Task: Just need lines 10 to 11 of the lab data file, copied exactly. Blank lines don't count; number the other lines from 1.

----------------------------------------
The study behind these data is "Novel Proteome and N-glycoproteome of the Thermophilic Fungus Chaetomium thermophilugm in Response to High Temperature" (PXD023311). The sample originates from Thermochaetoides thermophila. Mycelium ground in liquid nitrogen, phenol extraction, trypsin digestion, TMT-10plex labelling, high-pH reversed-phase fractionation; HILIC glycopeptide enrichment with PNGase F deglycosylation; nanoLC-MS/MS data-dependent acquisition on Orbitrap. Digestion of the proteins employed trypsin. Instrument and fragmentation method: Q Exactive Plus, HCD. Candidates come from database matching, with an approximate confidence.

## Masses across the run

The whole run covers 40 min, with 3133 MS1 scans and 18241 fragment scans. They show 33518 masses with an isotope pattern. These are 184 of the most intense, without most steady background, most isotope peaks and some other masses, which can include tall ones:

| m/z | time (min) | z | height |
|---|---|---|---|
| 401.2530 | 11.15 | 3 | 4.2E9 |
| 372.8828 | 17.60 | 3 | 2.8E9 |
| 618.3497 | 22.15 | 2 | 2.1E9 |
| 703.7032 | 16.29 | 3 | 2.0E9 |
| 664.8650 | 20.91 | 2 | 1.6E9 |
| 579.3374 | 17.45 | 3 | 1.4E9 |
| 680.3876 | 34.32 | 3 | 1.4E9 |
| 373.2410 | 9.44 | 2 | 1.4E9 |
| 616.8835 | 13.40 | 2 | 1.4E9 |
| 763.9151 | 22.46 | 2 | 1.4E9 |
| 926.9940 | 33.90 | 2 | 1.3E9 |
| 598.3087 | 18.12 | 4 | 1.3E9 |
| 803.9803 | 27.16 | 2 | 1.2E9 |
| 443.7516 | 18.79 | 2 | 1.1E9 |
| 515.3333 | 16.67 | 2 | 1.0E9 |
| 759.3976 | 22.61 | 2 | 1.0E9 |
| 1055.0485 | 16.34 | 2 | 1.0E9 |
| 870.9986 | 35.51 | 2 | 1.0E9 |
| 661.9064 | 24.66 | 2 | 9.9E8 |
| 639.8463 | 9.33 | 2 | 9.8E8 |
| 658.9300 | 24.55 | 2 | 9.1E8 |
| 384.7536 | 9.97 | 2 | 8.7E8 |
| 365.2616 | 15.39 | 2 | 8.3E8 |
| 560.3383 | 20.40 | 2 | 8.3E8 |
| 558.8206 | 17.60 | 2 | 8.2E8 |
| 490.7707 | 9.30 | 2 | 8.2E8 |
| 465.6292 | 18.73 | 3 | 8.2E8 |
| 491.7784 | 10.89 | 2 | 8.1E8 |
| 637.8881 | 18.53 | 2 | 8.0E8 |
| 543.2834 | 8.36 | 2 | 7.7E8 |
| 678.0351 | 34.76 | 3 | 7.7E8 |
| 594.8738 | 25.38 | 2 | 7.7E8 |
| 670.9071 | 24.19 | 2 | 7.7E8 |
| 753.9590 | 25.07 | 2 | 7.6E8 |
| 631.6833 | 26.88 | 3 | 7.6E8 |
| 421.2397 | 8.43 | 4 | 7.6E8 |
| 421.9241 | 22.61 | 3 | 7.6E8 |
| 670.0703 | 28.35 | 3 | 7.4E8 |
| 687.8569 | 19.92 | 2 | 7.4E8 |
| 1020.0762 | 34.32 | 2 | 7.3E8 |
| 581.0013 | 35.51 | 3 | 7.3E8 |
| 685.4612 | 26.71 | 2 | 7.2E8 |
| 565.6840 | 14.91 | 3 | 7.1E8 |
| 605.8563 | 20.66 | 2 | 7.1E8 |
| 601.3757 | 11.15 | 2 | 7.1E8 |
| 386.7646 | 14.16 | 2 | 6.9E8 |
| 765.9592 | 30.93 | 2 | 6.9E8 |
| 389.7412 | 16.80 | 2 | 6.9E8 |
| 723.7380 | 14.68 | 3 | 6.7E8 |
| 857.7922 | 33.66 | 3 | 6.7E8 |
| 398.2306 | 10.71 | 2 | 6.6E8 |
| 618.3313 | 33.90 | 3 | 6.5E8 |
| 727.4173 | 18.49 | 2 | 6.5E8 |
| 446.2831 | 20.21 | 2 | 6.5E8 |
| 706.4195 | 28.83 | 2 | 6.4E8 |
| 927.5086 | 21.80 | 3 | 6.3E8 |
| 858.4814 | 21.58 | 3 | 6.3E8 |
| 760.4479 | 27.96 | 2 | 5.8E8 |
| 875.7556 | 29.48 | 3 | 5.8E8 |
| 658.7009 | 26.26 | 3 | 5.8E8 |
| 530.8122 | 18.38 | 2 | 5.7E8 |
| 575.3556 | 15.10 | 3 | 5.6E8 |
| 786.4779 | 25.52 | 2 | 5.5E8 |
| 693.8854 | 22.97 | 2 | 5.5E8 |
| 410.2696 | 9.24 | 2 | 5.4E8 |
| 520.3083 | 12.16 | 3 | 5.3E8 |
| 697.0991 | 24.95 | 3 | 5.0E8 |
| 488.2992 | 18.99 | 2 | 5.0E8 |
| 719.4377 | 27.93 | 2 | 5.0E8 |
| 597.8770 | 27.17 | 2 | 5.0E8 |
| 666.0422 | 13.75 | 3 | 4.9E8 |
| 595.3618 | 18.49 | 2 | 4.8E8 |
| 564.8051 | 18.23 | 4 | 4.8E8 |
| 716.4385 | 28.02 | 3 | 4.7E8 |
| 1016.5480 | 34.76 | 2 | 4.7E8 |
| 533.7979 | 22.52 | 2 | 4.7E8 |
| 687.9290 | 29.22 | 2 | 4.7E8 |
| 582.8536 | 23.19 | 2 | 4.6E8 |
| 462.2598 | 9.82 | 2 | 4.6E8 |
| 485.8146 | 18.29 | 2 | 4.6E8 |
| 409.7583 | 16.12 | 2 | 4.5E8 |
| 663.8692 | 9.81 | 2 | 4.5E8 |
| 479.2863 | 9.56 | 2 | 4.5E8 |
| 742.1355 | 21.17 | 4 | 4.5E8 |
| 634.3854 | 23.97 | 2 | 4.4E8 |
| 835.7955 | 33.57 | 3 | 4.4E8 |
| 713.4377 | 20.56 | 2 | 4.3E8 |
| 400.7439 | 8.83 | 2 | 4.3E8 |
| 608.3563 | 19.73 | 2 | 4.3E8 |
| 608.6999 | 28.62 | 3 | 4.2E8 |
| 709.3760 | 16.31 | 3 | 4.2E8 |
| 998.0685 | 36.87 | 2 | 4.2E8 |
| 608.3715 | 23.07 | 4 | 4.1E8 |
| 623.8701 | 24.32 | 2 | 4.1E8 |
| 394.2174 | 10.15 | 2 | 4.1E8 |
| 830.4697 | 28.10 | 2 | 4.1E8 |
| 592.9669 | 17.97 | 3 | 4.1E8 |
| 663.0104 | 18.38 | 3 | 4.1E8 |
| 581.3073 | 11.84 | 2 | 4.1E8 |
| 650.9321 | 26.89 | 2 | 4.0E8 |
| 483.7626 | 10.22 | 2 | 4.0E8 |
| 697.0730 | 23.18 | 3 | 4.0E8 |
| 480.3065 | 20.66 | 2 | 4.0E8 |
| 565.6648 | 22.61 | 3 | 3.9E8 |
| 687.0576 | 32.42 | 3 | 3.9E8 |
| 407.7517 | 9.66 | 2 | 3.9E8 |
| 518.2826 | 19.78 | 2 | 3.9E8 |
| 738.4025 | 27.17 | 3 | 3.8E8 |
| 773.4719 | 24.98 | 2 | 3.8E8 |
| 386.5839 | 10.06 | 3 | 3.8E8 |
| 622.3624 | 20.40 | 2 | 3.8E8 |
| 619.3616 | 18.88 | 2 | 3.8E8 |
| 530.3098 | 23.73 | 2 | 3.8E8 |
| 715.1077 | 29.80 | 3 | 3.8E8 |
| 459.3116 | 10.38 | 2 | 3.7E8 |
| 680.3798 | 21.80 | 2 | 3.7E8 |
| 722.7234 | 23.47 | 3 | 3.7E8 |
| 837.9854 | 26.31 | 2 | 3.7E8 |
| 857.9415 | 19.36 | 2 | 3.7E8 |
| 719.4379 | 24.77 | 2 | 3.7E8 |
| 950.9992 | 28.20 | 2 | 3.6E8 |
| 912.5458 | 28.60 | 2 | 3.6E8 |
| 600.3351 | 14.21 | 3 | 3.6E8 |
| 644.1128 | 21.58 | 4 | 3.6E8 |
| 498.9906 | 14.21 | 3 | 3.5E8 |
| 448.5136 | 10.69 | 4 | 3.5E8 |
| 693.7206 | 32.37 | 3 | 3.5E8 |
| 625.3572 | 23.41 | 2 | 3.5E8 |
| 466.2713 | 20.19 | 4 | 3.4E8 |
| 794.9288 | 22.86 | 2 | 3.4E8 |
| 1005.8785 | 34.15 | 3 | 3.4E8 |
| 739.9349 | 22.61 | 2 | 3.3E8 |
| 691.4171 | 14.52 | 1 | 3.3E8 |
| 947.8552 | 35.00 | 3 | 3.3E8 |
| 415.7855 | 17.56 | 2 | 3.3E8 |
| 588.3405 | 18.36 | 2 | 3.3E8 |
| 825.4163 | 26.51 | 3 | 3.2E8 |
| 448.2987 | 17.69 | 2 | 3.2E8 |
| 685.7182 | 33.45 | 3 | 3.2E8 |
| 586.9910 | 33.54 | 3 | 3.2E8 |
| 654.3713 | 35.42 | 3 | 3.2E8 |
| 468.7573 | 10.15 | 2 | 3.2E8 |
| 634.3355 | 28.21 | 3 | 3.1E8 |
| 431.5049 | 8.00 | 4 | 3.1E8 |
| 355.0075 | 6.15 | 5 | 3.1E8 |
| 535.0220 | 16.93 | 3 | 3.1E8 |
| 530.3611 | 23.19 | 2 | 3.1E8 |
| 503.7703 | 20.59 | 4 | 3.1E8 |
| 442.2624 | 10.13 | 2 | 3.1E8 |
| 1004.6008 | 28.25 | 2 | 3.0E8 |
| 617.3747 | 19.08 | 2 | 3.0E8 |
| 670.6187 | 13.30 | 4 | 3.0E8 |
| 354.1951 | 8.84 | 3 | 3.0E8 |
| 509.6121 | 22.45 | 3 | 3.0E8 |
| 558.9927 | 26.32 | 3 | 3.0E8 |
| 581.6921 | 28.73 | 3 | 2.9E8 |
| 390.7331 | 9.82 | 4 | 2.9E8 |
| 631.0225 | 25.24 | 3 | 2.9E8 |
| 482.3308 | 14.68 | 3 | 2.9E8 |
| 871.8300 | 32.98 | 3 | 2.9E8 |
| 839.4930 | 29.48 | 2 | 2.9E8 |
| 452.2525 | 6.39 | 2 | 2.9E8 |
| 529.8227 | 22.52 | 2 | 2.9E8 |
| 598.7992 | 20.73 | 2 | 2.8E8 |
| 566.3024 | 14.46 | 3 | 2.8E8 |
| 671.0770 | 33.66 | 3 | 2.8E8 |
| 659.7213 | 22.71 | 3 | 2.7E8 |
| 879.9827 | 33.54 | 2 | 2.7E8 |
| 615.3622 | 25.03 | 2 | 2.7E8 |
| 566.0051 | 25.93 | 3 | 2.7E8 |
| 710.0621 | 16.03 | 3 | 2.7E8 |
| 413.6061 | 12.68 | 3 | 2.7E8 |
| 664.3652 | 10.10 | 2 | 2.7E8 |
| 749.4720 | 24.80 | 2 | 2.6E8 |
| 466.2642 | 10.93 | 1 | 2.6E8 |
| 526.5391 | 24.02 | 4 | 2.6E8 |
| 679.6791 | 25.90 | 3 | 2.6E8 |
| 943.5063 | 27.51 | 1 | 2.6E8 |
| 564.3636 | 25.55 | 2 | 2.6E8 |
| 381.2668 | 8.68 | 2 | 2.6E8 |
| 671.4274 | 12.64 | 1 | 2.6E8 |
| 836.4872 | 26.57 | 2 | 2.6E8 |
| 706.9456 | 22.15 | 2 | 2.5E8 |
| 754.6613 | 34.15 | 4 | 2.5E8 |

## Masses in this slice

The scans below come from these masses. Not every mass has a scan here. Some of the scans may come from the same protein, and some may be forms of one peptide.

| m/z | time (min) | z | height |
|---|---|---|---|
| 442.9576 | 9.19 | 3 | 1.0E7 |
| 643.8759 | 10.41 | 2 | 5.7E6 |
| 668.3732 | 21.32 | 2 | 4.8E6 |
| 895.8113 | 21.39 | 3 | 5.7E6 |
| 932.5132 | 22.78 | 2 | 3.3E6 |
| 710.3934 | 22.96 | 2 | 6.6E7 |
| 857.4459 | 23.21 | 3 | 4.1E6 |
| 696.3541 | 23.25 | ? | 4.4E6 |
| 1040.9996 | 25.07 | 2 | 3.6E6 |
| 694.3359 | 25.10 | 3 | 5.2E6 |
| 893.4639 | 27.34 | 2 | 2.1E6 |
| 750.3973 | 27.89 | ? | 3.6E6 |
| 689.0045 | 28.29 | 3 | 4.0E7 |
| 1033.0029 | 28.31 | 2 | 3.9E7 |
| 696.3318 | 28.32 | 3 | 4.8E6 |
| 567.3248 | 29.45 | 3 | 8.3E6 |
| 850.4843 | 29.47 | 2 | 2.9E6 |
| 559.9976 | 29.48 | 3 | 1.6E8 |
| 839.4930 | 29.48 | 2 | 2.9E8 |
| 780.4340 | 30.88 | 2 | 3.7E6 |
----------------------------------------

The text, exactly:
| 664.8650 | 20.91 | 2 | 1.6E9 |
| 579.3374 | 17.45 | 3 | 1.4E9 |